For years, health care workers spent considerable time and effort navigating various guidelines for patient care coming from their own ministries of health as well as global bodies. At the same time, the OpenMRS community has long sought a solution for Decision Support rule authorship and calculation. SMART Guidelines offer countries and global goods a potentially faster pathway for providers to adopt evidence-based practices for high-impact service areas. SMART Guidelines are easier to review than text-heavy PDFs (see the structured approach in this Antenatal Care Decision Support rubric for an example). But the vision goes further: the WHO hopes that best-practices will reach bedside care much faster by connecting SMART Guidelines with existing software platforms.
In 2023, an opportunity arose that led OpenMRS to dive deeply into applying SMART Guidelines to OpenMRS – and to become one of the first Global Goods to digitize targeted SMART Guidelines use cases from WHO’s Digital Adaptation Kits (DAKs) for Antenatal Care (ANC) as well as HIV Care and Treatment.
Following a “SMART recipe” for OpenMRS, a group of organizations collaborating through the OpenMRS Community showed that our existing Global Good tech can improve our current technology and integrate some aspects of SMART Guidelines. While some of this tooling is not yet production-ready, the SMART Squad’s experience can inform future directions that will resolve gaps and challenges critical to making new SMART tooling available to implementers for use in production.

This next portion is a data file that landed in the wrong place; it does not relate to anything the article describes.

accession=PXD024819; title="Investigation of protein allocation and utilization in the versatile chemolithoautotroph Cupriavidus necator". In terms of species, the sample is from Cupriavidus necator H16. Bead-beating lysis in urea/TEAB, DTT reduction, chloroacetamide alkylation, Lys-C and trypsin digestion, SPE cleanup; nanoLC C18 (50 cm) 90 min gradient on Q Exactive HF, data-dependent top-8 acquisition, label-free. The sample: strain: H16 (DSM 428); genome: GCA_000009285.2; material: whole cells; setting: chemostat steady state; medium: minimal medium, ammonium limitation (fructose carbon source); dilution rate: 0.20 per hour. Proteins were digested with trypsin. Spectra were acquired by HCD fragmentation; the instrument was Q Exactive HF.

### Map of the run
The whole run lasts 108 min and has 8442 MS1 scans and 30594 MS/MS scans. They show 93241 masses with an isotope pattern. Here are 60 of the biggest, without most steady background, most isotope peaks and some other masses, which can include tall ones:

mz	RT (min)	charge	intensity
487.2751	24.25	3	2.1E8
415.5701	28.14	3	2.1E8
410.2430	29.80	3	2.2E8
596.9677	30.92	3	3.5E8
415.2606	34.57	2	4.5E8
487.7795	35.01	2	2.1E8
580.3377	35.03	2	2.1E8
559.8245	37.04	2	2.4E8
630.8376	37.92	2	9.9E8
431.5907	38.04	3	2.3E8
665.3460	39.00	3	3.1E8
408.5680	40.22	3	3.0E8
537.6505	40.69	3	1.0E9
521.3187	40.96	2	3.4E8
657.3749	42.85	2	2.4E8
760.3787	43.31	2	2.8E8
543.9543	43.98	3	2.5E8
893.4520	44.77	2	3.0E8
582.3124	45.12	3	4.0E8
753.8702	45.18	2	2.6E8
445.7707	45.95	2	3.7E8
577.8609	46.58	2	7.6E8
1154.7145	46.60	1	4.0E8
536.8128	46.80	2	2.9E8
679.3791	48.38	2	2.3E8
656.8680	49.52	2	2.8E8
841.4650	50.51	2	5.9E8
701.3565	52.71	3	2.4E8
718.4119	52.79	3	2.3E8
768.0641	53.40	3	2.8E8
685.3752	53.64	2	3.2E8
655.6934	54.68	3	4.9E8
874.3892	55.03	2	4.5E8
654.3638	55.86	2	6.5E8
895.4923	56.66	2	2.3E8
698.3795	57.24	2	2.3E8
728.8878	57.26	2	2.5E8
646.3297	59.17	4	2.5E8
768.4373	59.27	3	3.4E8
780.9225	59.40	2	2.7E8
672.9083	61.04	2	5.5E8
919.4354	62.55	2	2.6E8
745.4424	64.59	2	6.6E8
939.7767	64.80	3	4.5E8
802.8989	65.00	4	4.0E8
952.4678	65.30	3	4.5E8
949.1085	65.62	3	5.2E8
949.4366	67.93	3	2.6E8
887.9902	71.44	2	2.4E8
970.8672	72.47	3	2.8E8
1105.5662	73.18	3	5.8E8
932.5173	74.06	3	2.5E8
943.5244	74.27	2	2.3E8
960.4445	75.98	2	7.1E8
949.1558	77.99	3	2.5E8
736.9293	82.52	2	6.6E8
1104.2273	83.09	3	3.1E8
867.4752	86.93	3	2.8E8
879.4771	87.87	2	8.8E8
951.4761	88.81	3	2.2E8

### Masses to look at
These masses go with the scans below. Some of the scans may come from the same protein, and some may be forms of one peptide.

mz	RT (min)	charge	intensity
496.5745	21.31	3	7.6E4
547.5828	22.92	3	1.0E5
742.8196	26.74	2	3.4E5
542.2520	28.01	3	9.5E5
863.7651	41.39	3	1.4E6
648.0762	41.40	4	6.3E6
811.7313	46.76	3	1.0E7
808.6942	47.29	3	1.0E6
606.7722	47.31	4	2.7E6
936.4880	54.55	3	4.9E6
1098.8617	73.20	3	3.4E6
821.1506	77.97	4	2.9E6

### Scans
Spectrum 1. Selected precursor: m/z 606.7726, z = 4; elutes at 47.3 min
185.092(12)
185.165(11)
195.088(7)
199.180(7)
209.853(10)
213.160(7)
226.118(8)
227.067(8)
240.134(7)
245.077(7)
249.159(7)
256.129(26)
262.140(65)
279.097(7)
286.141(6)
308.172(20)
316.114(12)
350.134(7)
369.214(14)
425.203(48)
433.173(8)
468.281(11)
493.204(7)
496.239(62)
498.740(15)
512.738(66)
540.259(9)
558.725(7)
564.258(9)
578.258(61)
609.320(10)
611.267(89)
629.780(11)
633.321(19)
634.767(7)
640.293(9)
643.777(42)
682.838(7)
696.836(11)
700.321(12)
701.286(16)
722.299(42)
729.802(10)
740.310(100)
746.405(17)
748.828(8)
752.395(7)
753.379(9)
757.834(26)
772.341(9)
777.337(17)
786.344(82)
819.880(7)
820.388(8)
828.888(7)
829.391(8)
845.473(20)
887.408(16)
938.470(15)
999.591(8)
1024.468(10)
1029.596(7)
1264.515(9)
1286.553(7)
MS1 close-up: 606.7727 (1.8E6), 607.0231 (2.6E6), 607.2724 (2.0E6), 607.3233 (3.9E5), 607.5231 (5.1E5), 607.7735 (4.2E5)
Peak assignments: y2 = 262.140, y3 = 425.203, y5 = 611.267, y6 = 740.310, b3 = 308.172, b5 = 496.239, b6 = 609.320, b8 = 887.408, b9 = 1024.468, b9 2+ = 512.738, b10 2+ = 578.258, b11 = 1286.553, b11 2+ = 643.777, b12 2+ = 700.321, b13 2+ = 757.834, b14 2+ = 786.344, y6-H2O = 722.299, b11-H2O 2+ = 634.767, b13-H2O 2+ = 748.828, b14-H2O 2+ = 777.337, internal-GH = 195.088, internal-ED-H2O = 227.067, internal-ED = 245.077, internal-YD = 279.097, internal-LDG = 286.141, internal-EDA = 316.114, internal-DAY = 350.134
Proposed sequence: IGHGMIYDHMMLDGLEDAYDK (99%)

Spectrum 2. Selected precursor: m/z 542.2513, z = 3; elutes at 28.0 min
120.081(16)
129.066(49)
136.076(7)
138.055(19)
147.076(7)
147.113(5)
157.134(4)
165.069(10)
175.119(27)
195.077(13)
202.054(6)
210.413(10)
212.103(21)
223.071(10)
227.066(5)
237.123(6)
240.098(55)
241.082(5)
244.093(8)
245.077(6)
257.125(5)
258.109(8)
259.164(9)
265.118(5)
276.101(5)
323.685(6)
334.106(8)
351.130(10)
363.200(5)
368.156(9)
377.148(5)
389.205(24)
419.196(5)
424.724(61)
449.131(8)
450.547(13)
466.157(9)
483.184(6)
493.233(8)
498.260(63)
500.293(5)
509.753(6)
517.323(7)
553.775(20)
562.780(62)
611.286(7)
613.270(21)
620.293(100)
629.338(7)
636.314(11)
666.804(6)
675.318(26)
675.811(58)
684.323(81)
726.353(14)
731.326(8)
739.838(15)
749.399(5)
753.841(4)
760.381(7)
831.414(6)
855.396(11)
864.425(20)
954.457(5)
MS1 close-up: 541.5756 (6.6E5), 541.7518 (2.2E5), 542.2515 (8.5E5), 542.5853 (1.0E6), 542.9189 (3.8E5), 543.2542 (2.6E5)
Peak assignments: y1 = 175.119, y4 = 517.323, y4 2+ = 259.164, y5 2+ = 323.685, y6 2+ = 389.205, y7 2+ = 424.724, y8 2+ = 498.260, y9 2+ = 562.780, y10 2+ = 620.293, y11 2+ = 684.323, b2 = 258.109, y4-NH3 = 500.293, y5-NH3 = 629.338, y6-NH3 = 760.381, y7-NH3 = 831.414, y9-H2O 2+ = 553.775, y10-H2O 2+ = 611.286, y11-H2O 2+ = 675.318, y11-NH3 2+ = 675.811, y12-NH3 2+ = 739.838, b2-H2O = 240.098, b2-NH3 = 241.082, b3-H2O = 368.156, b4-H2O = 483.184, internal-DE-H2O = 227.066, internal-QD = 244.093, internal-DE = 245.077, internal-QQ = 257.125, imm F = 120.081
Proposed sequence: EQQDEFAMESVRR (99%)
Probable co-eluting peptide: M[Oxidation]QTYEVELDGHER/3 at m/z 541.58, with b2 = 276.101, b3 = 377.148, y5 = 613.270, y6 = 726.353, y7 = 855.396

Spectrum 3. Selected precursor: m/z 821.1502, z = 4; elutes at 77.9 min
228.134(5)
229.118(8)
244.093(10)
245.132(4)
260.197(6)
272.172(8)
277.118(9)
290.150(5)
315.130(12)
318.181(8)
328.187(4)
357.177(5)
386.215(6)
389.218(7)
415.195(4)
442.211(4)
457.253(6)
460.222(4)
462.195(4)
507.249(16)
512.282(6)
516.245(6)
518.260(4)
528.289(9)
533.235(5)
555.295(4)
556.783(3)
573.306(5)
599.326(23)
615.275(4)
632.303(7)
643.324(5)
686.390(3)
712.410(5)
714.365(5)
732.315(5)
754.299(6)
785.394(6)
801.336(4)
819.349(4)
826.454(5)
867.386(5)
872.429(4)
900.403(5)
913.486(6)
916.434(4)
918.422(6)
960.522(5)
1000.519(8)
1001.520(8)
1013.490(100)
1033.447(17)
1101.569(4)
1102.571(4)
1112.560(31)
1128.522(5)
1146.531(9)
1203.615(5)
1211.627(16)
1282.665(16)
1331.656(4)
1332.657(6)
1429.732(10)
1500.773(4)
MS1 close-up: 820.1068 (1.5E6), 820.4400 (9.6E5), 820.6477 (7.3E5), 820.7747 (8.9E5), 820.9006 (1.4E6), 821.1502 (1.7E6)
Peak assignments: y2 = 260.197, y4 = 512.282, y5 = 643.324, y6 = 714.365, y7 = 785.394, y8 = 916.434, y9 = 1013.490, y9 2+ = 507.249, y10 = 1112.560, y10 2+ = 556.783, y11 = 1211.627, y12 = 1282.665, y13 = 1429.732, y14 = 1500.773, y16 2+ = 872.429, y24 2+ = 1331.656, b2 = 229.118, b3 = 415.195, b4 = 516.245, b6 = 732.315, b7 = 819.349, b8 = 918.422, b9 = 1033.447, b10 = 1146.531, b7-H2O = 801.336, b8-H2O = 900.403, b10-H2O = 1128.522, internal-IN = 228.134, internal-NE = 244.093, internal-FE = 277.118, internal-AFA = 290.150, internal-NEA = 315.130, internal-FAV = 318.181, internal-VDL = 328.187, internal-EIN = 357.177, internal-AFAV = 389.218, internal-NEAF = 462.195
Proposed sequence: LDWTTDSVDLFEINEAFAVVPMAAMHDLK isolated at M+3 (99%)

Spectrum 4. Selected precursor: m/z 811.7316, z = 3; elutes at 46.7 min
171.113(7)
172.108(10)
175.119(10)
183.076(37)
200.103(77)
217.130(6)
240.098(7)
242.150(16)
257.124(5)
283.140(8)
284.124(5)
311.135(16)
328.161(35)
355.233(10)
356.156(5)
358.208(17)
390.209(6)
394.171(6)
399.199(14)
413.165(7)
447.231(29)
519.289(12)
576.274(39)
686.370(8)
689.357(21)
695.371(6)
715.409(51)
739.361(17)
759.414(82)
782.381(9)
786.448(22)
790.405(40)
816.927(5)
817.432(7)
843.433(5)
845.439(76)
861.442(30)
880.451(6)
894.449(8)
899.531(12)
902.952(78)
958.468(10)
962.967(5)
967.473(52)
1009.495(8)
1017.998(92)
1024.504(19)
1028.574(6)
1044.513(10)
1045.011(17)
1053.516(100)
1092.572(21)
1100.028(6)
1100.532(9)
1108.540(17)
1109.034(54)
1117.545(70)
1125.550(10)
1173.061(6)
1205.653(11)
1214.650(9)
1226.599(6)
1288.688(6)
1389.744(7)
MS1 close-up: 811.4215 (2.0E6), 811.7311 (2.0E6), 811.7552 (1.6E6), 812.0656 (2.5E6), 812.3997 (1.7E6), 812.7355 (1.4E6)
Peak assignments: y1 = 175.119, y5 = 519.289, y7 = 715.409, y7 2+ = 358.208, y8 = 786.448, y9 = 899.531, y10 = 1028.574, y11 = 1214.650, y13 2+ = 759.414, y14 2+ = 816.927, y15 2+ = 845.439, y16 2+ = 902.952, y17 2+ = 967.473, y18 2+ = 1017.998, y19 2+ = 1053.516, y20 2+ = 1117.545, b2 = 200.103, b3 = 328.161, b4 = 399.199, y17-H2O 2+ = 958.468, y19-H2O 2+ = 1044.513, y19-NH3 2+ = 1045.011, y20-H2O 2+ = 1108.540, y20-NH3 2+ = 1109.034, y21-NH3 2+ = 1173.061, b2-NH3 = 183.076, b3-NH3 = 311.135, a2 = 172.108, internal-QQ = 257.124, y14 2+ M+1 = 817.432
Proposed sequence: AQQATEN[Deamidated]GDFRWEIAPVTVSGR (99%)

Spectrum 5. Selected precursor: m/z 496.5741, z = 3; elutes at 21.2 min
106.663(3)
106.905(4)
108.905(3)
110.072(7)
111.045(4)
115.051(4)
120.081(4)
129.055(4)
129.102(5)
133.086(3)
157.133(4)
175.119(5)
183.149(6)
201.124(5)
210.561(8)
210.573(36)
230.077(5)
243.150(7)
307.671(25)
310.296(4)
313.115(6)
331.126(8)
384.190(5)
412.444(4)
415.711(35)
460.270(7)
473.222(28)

Adapting and scaling care and treatment guidelines for almost any service area – whether immunizations, ANC, or HIV – into digital systems like OpenMRS can be resource-intensive and difficult to use in other settings, particularly when implementations build these solutions on their own. Our community wanted to know if the recommended SMART Guidelines tooling pipeline could help us achieve a community standard Decision Support tooling chain that could also be leveraged by any other SMART Guidelines or OpenMRS implementer needs.
The OpenMRS SMART Squad defined an approach that brings together existing and/or platform-agnostic tooling into a technical workflow that implements ANC DAK requirements along with the recommended SMART Guideline technical tooling. In addition to being standards-based, this approach re-uses existing OpenMRS tech and integrates existing Global Goods and Open Source Software.
3. CQL Engine (OSS) and FHIR IGs with planDefinitions (Standard) to write the rules in software; and,
4. Improved Patient Flag Module and FHIR Module (existing OMRS resources) to inform end-users of the result through flags, tasks, and support program indicator reports.
This work also underscores the position of community tech leads from a number of OpenMRS implementations: running reports outside of the transactional EMR is a more efficient approach to program indicator reporting. Three organizations, PATH, Intellisoft, and Palladium Kenya, recently focused their SMART work on HIV indicator reporting, showing that using the CQL Engine for reporting with a separate FHIR database works better.
By design, the OpenMRS Community promotes open, collaborative development of shared OpenMRS features and functionality that can be used for any health program or service area – and configured based on country & health program needs. This approach to sustainability means that OpenMRS’ SMART recipe and resulting tooling is more likely to be widely adopted and maintained over the long term when it enhances and becomes shared, community technology. To increase the likelihood of community adoption, OpenMRS intentionally engaged both technical and ANC subject matter experts from multiple countries and organizations implementing OpenMRS to adapt OpenMRS SMART tooling: Partners in Health, Sonder Collective, Intellisoft, Palladium Kenya, PATH, and Mekom Solutions. Several members of OpenMRS’ Global Product Support Team helped to coordinate and advance the work throughout the year.